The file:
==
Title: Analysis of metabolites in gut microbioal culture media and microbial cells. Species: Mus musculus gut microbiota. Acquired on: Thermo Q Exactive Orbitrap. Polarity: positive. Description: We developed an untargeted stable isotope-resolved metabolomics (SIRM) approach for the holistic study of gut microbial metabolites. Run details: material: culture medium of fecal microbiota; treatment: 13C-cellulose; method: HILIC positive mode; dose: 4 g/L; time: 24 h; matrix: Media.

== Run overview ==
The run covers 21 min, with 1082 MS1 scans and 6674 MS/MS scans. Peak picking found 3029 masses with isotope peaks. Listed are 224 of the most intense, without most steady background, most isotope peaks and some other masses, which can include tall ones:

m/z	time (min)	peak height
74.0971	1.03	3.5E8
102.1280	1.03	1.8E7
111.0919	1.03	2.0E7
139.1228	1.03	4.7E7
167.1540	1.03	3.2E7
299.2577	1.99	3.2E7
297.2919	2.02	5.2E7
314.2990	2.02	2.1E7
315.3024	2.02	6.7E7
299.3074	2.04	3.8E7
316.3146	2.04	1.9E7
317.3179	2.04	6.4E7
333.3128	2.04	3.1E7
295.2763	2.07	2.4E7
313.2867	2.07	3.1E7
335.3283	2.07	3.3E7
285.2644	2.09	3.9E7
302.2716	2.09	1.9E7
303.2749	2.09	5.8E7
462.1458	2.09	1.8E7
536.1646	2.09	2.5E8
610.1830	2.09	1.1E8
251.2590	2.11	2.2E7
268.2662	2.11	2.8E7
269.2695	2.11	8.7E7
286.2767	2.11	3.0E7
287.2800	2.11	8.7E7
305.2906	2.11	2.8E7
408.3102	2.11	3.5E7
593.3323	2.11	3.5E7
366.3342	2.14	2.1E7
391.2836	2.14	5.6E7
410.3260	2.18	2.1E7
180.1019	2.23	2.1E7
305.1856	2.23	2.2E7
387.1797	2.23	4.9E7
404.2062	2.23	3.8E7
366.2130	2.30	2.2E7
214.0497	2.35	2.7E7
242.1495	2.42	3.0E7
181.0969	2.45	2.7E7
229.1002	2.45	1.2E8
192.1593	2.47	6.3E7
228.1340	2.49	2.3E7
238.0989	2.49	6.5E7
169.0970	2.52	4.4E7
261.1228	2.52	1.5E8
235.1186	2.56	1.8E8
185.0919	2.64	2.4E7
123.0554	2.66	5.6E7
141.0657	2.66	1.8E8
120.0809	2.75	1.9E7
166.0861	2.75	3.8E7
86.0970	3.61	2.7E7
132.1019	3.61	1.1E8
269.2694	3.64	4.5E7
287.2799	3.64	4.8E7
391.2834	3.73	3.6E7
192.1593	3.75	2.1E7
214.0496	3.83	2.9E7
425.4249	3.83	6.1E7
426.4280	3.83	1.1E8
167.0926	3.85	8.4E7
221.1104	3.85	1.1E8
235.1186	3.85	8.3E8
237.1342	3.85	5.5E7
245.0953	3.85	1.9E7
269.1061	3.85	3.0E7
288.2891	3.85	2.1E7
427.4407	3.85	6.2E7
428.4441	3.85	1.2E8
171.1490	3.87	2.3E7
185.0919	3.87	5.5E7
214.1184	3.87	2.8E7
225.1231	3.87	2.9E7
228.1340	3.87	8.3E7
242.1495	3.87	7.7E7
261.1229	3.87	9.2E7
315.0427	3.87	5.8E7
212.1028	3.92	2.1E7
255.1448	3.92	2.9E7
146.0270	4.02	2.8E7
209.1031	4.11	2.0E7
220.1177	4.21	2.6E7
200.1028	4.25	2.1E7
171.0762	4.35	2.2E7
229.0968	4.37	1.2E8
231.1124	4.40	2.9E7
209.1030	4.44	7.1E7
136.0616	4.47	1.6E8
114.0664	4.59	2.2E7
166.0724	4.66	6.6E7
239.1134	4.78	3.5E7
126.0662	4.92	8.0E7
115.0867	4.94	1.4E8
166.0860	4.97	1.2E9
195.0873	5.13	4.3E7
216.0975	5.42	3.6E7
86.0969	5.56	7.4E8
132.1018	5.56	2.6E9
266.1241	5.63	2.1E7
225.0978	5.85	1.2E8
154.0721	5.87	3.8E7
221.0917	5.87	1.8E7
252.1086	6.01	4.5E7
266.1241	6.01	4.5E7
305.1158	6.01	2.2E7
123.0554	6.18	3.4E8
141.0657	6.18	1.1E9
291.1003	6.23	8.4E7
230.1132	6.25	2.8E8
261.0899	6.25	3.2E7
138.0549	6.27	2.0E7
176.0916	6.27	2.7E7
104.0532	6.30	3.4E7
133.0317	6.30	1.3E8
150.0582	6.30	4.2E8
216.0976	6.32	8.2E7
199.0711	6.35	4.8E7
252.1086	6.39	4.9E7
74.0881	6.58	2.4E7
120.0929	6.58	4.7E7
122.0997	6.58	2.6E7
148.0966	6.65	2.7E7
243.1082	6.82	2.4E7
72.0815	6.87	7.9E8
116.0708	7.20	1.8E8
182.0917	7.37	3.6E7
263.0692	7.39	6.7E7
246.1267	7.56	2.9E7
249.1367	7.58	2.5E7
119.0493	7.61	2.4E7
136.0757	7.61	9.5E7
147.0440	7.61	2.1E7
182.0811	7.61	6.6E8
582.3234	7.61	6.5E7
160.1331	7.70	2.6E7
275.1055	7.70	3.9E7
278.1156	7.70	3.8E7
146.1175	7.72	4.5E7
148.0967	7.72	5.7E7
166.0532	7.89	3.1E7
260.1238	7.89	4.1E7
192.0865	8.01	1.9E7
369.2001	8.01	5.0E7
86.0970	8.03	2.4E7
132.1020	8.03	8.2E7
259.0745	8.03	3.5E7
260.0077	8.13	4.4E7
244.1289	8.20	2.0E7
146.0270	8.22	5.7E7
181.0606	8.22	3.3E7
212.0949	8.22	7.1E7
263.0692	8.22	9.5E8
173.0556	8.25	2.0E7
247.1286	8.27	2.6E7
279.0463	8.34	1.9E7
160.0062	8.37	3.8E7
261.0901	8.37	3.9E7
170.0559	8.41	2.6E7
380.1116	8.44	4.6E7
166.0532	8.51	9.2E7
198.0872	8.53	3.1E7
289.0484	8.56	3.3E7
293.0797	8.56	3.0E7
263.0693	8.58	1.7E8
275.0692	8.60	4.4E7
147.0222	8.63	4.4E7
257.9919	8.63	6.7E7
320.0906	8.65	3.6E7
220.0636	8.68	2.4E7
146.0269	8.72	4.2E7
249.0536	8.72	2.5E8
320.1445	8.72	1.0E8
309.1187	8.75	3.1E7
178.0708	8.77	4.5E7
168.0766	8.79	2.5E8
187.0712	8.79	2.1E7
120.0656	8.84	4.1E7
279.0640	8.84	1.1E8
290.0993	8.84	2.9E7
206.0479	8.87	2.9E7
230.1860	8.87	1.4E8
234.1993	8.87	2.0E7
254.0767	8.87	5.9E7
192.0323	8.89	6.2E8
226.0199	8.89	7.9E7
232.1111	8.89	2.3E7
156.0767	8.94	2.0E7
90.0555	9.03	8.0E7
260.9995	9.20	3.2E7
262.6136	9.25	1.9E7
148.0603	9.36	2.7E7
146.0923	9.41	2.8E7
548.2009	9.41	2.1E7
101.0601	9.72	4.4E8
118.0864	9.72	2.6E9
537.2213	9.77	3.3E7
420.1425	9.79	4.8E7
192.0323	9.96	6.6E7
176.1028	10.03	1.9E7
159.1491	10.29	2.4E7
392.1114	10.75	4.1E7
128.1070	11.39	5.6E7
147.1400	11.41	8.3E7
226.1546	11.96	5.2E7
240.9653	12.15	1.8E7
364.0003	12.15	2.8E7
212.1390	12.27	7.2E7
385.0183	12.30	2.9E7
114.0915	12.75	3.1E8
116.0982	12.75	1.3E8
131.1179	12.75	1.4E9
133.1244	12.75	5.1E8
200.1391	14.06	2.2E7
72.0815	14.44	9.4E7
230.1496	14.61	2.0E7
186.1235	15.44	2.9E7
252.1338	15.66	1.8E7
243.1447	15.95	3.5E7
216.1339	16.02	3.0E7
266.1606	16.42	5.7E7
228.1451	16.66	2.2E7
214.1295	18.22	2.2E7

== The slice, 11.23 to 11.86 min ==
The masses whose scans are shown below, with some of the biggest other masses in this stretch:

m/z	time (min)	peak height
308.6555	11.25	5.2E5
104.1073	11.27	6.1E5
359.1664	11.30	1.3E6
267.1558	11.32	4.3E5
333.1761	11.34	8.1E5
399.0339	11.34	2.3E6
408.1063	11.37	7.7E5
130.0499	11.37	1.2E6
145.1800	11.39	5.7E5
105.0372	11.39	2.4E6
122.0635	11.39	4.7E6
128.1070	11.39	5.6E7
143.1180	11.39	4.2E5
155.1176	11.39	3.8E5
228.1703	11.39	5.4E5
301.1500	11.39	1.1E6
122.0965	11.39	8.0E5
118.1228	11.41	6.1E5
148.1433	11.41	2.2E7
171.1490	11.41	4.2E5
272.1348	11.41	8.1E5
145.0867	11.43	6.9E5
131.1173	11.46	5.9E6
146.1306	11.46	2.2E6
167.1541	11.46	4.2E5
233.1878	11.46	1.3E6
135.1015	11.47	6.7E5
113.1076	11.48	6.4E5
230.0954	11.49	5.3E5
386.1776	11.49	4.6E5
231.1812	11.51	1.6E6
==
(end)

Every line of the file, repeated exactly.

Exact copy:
Title: Analysis of metabolites in gut microbioal culture media and microbial cells. Species: Mus musculus gut microbiota. Acquired on: Thermo Q Exactive Orbitrap. Polarity: positive. Description: We developed an untargeted stable isotope-resolved metabolomics (SIRM) approach for the holistic study of gut microbial metabolites. Run details: material: culture medium of fecal microbiota; treatment: 13C-cellulose; method: HILIC positive mode; dose: 4 g/L; time: 24 h; matrix: Media.

== Run overview ==
The run covers 21 min, with 1082 MS1 scans and 6674 MS/MS scans. Peak picking found 3029 masses with isotope peaks. Listed are 224 of the most intense, without most steady background, most isotope peaks and some other masses, which can include tall ones:

m/z	time (min)	peak height
74.0971	1.03	3.5E8
102.1280	1.03	1.8E7
111.0919	1.03	2.0E7
139.1228	1.03	4.7E7
167.1540	1.03	3.2E7
299.2577	1.99	3.2E7
297.2919	2.02	5.2E7
314.2990	2.02	2.1E7
315.3024	2.02	6.7E7
299.3074	2.04	3.8E7
316.3146	2.04	1.9E7
317.3179	2.04	6.4E7
333.3128	2.04	3.1E7
295.2763	2.07	2.4E7
313.2867	2.07	3.1E7
335.3283	2.07	3.3E7
285.2644	2.09	3.9E7
302.2716	2.09	1.9E7
303.2749	2.09	5.8E7
462.1458	2.09	1.8E7
536.1646	2.09	2.5E8
610.1830	2.09	1.1E8
251.2590	2.11	2.2E7
268.2662	2.11	2.8E7
269.2695	2.11	8.7E7
286.2767	2.11	3.0E7
287.2800	2.11	8.7E7
305.2906	2.11	2.8E7
408.3102	2.11	3.5E7
593.3323	2.11	3.5E7
366.3342	2.14	2.1E7
391.2836	2.14	5.6E7
410.3260	2.18	2.1E7
180.1019	2.23	2.1E7
305.1856	2.23	2.2E7
387.1797	2.23	4.9E7
404.2062	2.23	3.8E7
366.2130	2.30	2.2E7
214.0497	2.35	2.7E7
242.1495	2.42	3.0E7
181.0969	2.45	2.7E7
229.1002	2.45	1.2E8
192.1593	2.47	6.3E7
228.1340	2.49	2.3E7
238.0989	2.49	6.5E7
169.0970	2.52	4.4E7
261.1228	2.52	1.5E8
235.1186	2.56	1.8E8
185.0919	2.64	2.4E7
123.0554	2.66	5.6E7
141.0657	2.66	1.8E8
120.0809	2.75	1.9E7
166.0861	2.75	3.8E7
86.0970	3.61	2.7E7
132.1019	3.61	1.1E8
269.2694	3.64	4.5E7
287.2799	3.64	4.8E7
391.2834	3.73	3.6E7
192.1593	3.75	2.1E7
214.0496	3.83	2.9E7
425.4249	3.83	6.1E7
426.4280	3.83	1.1E8
167.0926	3.85	8.4E7
221.1104	3.85	1.1E8
235.1186	3.85	8.3E8
237.1342	3.85	5.5E7
245.0953	3.85	1.9E7
269.1061	3.85	3.0E7
288.2891	3.85	2.1E7
427.4407	3.85	6.2E7
428.4441	3.85	1.2E8
171.1490	3.87	2.3E7
185.0919	3.87	5.5E7
214.1184	3.87	2.8E7
225.1231	3.87	2.9E7
228.1340	3.87	8.3E7
242.1495	3.87	7.7E7
261.1229	3.87	9.2E7
315.0427	3.87	5.8E7
212.1028	3.92	2.1E7
255.1448	3.92	2.9E7
146.0270	4.02	2.8E7
209.1031	4.11	2.0E7
220.1177	4.21	2.6E7
200.1028	4.25	2.1E7
171.0762	4.35	2.2E7
229.0968	4.37	1.2E8
231.1124	4.40	2.9E7
209.1030	4.44	7.1E7
136.0616	4.47	1.6E8
114.0664	4.59	2.2E7
166.0724	4.66	6.6E7
239.1134	4.78	3.5E7
126.0662	4.92	8.0E7
115.0867	4.94	1.4E8
166.0860	4.97	1.2E9
195.0873	5.13	4.3E7
216.0975	5.42	3.6E7
86.0969	5.56	7.4E8
132.1018	5.56	2.6E9
266.1241	5.63	2.1E7
225.0978	5.85	1.2E8
154.0721	5.87	3.8E7
221.0917	5.87	1.8E7
252.1086	6.01	4.5E7
266.1241	6.01	4.5E7
305.1158	6.01	2.2E7
123.0554	6.18	3.4E8
141.0657	6.18	1.1E9
291.1003	6.23	8.4E7
230.1132	6.25	2.8E8
261.0899	6.25	3.2E7
138.0549	6.27	2.0E7
176.0916	6.27	2.7E7
104.0532	6.30	3.4E7
133.0317	6.30	1.3E8
150.0582	6.30	4.2E8
216.0976	6.32	8.2E7
199.0711	6.35	4.8E7
252.1086	6.39	4.9E7
74.0881	6.58	2.4E7
120.0929	6.58	4.7E7
122.0997	6.58	2.6E7
148.0966	6.65	2.7E7
243.1082	6.82	2.4E7
72.0815	6.87	7.9E8
116.0708	7.20	1.8E8
182.0917	7.37	3.6E7
263.0692	7.39	6.7E7
246.1267	7.56	2.9E7
249.1367	7.58	2.5E7
119.0493	7.61	2.4E7
136.0757	7.61	9.5E7
147.0440	7.61	2.1E7
182.0811	7.61	6.6E8
582.3234	7.61	6.5E7
160.1331	7.70	2.6E7
275.1055	7.70	3.9E7
278.1156	7.70	3.8E7
146.1175	7.72	4.5E7
148.0967	7.72	5.7E7
166.0532	7.89	3.1E7
260.1238	7.89	4.1E7
192.0865	8.01	1.9E7
369.2001	8.01	5.0E7
86.0970	8.03	2.4E7
132.1020	8.03	8.2E7
259.0745	8.03	3.5E7
260.0077	8.13	4.4E7
244.1289	8.20	2.0E7
146.0270	8.22	5.7E7
181.0606	8.22	3.3E7
212.0949	8.22	7.1E7
263.0692	8.22	9.5E8
173.0556	8.25	2.0E7
247.1286	8.27	2.6E7
279.0463	8.34	1.9E7
160.0062	8.37	3.8E7
261.0901	8.37	3.9E7
170.0559	8.41	2.6E7
380.1116	8.44	4.6E7
166.0532	8.51	9.2E7
198.0872	8.53	3.1E7
289.0484	8.56	3.3E7
293.0797	8.56	3.0E7
263.0693	8.58	1.7E8
275.0692	8.60	4.4E7
147.0222	8.63	4.4E7
257.9919	8.63	6.7E7
320.0906	8.65	3.6E7
220.0636	8.68	2.4E7
146.0269	8.72	4.2E7
249.0536	8.72	2.5E8
320.1445	8.72	1.0E8
309.1187	8.75	3.1E7
178.0708	8.77	4.5E7
168.0766	8.79	2.5E8
187.0712	8.79	2.1E7
120.0656	8.84	4.1E7
279.0640	8.84	1.1E8
290.0993	8.84	2.9E7
206.0479	8.87	2.9E7
230.1860	8.87	1.4E8
234.1993	8.87	2.0E7
254.0767	8.87	5.9E7
192.0323	8.89	6.2E8
226.0199	8.89	7.9E7
232.1111	8.89	2.3E7
156.0767	8.94	2.0E7
90.0555	9.03	8.0E7
260.9995	9.20	3.2E7
262.6136	9.25	1.9E7
148.0603	9.36	2.7E7
146.0923	9.41	2.8E7
548.2009	9.41	2.1E7
101.0601	9.72	4.4E8
118.0864	9.72	2.6E9
537.2213	9.77	3.3E7
420.1425	9.79	4.8E7
192.0323	9.96	6.6E7
176.1028	10.03	1.9E7
159.1491	10.29	2.4E7
392.1114	10.75	4.1E7
128.1070	11.39	5.6E7
147.1400	11.41	8.3E7
226.1546	11.96	5.2E7
240.9653	12.15	1.8E7
364.0003	12.15	2.8E7
212.1390	12.27	7.2E7
385.0183	12.30	2.9E7
114.0915	12.75	3.1E8
116.0982	12.75	1.3E8
131.1179	12.75	1.4E9
133.1244	12.75	5.1E8
200.1391	14.06	2.2E7
72.0815	14.44	9.4E7
230.1496	14.61	2.0E7
186.1235	15.44	2.9E7
252.1338	15.66	1.8E7
243.1447	15.95	3.5E7
216.1339	16.02	3.0E7
266.1606	16.42	5.7E7
228.1451	16.66	2.2E7
214.1295	18.22	2.2E7

== The slice, 11.23 to 11.86 min ==
The masses whose scans are shown below, with some of the biggest other masses in this stretch:

m/z	time (min)	peak height
308.6555	11.25	5.2E5
104.1073	11.27	6.1E5
359.1664	11.30	1.3E6
267.1558	11.32	4.3E5
333.1761	11.34	8.1E5
399.0339	11.34	2.3E6
408.1063	11.37	7.7E5
130.0499	11.37	1.2E6
145.1800	11.39	5.7E5
105.0372	11.39	2.4E6
122.0635	11.39	4.7E6
128.1070	11.39	5.6E7
143.1180	11.39	4.2E5
155.1176	11.39	3.8E5
228.1703	11.39	5.4E5
301.1500	11.39	1.1E6
122.0965	11.39	8.0E5
118.1228	11.41	6.1E5
148.1433	11.41	2.2E7
171.1490	11.41	4.2E5
272.1348	11.41	8.1E5
145.0867	11.43	6.9E5
131.1173	11.46	5.9E6
146.1306	11.46	2.2E6
167.1541	11.46	4.2E5
233.1878	11.46	1.3E6
135.1015	11.47	6.7E5
113.1076	11.48	6.4E5
230.0954	11.49	5.3E5
386.1776	11.49	4.6E5
231.1812	11.51	1.6E6